Yes. Carpal tunnel syndrome is often portrayed as a repetitive stress injury—for example, spending too many hours typing without an ergonomic keyboard every day. The truth is that this is only one way to develop carpal tunnel pain. People can also develop carpal tunnel syndrome from a sudden accident, including a car accident.
What is carpal tunnel syndrome?
The carpal tunnel is a sort of tube through the wrist. Wrist tendons, blood vessels, and a major nerve (the median nerve) all run through it. In this sense, it really is like a “tunnel,” hence the name. Carpal tunnel syndrome (CTS) happens in two situations:
- If there is damage to the carpal tunnel itself, or
- If there is swelling or pressure pushing on the carpal tunnel
That’s why excessive typing can cause CTS—because overuse of the area puts repetitive strain and mild swelling on it. It’s also why dozens of other things can cause CTS as well. For example, sleep posture can cause CTS if you are sleeping on your side with the wrist bent, or with the wrist underneath your body.
But a sudden injury like a car accident can also cause it. If you have a sudden strain on the wrist during your car accident, it’s likely that there will be damage and/or swelling—leading to CTS symptoms that can last long-term. (The most common cause is bracing the hands against the steering wheel just before impact.)
These symptoms include:
- Pain in the wrists
- Burning, tingling or numbness in the wrists
- Feeling that your hands are “weak”
- Reduced grip strength
- Dropping things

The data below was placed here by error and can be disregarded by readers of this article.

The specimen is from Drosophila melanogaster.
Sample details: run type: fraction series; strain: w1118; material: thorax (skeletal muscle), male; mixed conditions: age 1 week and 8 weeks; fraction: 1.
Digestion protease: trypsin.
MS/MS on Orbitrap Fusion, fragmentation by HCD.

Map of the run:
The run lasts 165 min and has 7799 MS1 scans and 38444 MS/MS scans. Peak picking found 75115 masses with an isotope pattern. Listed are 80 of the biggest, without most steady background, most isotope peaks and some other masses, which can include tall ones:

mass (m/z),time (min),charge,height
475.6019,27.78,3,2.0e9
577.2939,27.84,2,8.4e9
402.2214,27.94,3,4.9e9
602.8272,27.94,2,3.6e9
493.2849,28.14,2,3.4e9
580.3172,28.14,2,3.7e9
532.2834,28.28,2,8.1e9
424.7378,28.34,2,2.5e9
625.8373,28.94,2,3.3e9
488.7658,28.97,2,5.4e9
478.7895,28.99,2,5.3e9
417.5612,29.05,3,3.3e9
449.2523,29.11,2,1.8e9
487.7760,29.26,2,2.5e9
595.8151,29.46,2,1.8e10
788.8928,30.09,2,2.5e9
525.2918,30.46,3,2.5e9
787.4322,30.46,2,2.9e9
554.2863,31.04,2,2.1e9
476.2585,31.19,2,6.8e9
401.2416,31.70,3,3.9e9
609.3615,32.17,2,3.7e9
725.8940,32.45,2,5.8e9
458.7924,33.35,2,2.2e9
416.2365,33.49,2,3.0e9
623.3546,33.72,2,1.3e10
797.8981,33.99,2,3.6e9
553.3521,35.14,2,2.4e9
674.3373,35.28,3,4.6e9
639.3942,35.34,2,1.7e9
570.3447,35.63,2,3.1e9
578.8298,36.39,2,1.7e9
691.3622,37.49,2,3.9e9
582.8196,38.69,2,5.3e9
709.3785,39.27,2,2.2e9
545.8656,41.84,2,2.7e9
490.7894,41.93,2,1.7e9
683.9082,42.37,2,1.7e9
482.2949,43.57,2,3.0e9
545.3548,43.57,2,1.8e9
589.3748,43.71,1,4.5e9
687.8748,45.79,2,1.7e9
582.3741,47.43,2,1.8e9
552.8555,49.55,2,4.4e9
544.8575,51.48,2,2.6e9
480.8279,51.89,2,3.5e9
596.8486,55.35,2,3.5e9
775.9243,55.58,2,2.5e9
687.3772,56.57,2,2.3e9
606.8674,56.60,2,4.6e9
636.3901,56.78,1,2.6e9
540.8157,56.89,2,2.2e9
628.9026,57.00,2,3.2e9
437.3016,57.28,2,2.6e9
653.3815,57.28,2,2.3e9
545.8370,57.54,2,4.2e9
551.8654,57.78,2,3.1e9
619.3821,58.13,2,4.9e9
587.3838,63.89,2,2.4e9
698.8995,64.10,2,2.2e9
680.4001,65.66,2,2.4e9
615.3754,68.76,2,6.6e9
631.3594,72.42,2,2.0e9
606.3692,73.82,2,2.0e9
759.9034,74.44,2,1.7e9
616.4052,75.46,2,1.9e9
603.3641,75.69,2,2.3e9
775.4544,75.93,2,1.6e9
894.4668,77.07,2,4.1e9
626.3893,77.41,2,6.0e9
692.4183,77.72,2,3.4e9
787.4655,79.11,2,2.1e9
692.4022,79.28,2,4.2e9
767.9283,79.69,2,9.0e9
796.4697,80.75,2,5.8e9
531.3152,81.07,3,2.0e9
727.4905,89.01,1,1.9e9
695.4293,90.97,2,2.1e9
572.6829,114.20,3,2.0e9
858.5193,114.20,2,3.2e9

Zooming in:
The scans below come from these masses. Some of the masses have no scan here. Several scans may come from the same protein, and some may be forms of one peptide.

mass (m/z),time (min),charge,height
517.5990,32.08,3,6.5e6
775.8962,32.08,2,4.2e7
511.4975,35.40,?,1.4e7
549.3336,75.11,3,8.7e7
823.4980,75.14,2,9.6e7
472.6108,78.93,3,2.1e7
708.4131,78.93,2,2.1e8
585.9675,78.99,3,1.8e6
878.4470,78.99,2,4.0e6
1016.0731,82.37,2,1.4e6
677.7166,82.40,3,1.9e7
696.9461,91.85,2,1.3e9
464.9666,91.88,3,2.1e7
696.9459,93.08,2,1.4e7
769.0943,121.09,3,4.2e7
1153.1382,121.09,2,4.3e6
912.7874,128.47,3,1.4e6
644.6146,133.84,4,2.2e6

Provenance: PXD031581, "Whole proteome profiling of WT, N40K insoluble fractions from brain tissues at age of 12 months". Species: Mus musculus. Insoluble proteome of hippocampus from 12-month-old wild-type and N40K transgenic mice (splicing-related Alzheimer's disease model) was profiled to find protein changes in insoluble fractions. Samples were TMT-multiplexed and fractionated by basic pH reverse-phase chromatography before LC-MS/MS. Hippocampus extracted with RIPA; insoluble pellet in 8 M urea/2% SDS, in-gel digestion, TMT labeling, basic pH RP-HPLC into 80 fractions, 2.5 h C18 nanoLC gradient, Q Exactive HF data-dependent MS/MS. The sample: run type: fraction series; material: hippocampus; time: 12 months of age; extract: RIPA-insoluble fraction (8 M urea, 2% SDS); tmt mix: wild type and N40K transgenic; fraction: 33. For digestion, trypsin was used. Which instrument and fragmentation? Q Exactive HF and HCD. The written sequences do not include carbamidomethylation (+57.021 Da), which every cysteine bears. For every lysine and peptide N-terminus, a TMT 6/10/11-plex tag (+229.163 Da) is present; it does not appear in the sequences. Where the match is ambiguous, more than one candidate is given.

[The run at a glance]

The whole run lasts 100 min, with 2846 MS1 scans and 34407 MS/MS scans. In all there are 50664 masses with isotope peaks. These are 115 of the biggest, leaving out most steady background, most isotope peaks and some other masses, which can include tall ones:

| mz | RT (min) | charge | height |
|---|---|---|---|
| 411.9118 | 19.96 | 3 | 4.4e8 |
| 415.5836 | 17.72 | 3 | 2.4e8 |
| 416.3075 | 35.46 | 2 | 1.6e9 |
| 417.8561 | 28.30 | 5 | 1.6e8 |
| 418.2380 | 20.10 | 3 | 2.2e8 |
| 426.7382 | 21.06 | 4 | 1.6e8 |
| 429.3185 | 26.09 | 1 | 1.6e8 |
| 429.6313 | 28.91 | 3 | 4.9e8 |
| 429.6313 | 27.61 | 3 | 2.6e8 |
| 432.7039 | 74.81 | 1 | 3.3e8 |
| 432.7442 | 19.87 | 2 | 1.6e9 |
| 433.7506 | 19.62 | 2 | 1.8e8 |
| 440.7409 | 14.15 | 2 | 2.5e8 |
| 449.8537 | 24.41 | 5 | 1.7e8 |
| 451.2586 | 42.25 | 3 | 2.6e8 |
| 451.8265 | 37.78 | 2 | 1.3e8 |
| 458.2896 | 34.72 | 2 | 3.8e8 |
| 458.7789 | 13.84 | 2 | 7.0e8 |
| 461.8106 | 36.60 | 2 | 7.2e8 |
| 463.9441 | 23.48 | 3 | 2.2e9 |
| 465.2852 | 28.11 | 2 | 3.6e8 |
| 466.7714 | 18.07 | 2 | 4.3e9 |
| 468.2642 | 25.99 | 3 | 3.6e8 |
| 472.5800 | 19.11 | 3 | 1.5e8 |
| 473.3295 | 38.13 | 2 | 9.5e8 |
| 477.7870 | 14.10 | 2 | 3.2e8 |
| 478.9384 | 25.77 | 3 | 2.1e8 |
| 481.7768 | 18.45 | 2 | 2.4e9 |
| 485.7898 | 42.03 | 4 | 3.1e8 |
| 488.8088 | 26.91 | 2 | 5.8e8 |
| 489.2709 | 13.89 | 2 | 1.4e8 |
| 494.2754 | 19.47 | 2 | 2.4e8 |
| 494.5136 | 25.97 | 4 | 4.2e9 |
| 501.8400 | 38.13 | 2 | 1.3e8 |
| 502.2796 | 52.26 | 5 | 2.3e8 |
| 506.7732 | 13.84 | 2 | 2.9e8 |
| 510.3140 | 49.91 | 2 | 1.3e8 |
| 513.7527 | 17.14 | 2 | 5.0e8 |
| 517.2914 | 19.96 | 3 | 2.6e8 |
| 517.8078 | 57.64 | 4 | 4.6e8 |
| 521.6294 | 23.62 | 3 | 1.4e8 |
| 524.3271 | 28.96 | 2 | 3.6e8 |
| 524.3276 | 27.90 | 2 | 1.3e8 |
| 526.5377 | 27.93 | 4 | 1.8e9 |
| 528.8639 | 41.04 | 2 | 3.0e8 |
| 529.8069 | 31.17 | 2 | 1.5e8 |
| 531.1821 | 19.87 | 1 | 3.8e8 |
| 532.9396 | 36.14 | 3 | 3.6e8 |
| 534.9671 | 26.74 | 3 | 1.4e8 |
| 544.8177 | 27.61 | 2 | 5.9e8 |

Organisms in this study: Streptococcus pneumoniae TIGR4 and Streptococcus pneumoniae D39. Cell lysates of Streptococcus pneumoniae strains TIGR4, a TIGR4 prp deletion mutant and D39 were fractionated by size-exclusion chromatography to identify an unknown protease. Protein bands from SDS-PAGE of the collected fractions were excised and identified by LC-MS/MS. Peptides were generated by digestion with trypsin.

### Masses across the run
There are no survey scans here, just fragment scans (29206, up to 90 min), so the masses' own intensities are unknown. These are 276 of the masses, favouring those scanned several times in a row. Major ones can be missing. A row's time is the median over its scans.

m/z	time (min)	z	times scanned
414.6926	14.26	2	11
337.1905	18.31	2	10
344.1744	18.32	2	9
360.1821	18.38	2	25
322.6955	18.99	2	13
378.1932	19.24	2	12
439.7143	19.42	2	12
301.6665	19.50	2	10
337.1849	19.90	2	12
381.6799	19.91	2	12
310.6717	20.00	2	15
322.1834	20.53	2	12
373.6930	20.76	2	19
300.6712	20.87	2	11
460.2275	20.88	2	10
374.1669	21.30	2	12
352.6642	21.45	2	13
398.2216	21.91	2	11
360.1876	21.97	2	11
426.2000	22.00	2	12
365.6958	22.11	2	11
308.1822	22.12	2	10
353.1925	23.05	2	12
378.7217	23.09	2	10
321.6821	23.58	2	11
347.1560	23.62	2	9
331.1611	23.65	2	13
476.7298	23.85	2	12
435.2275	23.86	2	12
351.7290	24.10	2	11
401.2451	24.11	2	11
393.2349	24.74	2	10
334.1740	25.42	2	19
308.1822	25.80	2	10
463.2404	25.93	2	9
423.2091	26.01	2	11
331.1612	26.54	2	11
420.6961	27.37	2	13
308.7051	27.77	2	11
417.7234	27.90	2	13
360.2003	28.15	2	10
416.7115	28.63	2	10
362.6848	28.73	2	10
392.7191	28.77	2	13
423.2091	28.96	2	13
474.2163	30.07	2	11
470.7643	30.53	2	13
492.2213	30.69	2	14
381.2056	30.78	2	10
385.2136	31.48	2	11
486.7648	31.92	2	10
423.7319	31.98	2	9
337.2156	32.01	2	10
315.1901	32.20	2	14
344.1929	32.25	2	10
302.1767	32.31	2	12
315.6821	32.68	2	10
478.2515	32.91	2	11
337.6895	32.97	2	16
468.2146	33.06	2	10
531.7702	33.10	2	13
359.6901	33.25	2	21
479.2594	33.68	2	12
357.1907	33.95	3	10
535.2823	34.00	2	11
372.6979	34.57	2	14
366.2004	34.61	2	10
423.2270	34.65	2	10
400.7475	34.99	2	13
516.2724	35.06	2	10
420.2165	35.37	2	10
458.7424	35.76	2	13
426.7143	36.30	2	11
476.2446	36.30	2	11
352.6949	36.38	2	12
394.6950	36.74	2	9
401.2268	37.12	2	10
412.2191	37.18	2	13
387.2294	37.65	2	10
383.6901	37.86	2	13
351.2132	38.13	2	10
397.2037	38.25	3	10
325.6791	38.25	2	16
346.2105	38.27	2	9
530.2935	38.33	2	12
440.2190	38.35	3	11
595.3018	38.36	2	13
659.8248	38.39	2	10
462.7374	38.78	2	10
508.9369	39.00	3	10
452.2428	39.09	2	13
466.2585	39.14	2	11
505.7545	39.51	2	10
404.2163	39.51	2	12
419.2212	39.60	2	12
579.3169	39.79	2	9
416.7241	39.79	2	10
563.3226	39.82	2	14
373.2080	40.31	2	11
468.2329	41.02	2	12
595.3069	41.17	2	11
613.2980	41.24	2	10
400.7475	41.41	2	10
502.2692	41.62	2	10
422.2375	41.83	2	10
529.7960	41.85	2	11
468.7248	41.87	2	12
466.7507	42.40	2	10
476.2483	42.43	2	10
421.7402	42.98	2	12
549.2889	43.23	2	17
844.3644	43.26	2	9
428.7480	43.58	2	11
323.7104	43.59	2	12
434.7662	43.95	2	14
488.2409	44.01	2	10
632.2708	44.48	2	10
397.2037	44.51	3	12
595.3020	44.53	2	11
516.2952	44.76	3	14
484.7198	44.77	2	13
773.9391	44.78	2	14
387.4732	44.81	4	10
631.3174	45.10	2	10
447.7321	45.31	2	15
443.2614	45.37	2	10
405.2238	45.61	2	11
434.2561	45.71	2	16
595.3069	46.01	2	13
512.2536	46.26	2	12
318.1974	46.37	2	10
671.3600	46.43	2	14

If my car accident caused my carpal tunnel syndrome, will insurance pay for it?
In theory, yes. Georgia law says that the at-fault driver and their insurance must pay for all injuries caused by the accident. However, insurance companies are experts at avoiding paying. Here are some of the arguments they use against carpal tunnel syndrome claims:
- Pre-existing. They may claim your CTS is related to your job or other activities and was already there before the accident. (Note: you can still potentially recover money if you had pre-existing CTS and the car accident made it worse.)
- Not related. They may claim your CTS was caused by something else, not the car accident. This is especially true if it wasn’t diagnosed right away.
- You made it worse. If you didn’t seek treatment immediately, insurance may claim you allowed the condition to get worse and then offer to pay only a reduced amount.
- Lowball offers. Insurance may agree to pay for CTS, but argue that you don’t need treatment such as physical therapy—or try to get out of paying for your missed work time.
In other cases, they’ll just make a fast offer that seems like a lot at first, but turns out not to cover all of your costs.
You have a right to get the money you need for treatment and other losses. A good accident lawyer can help you.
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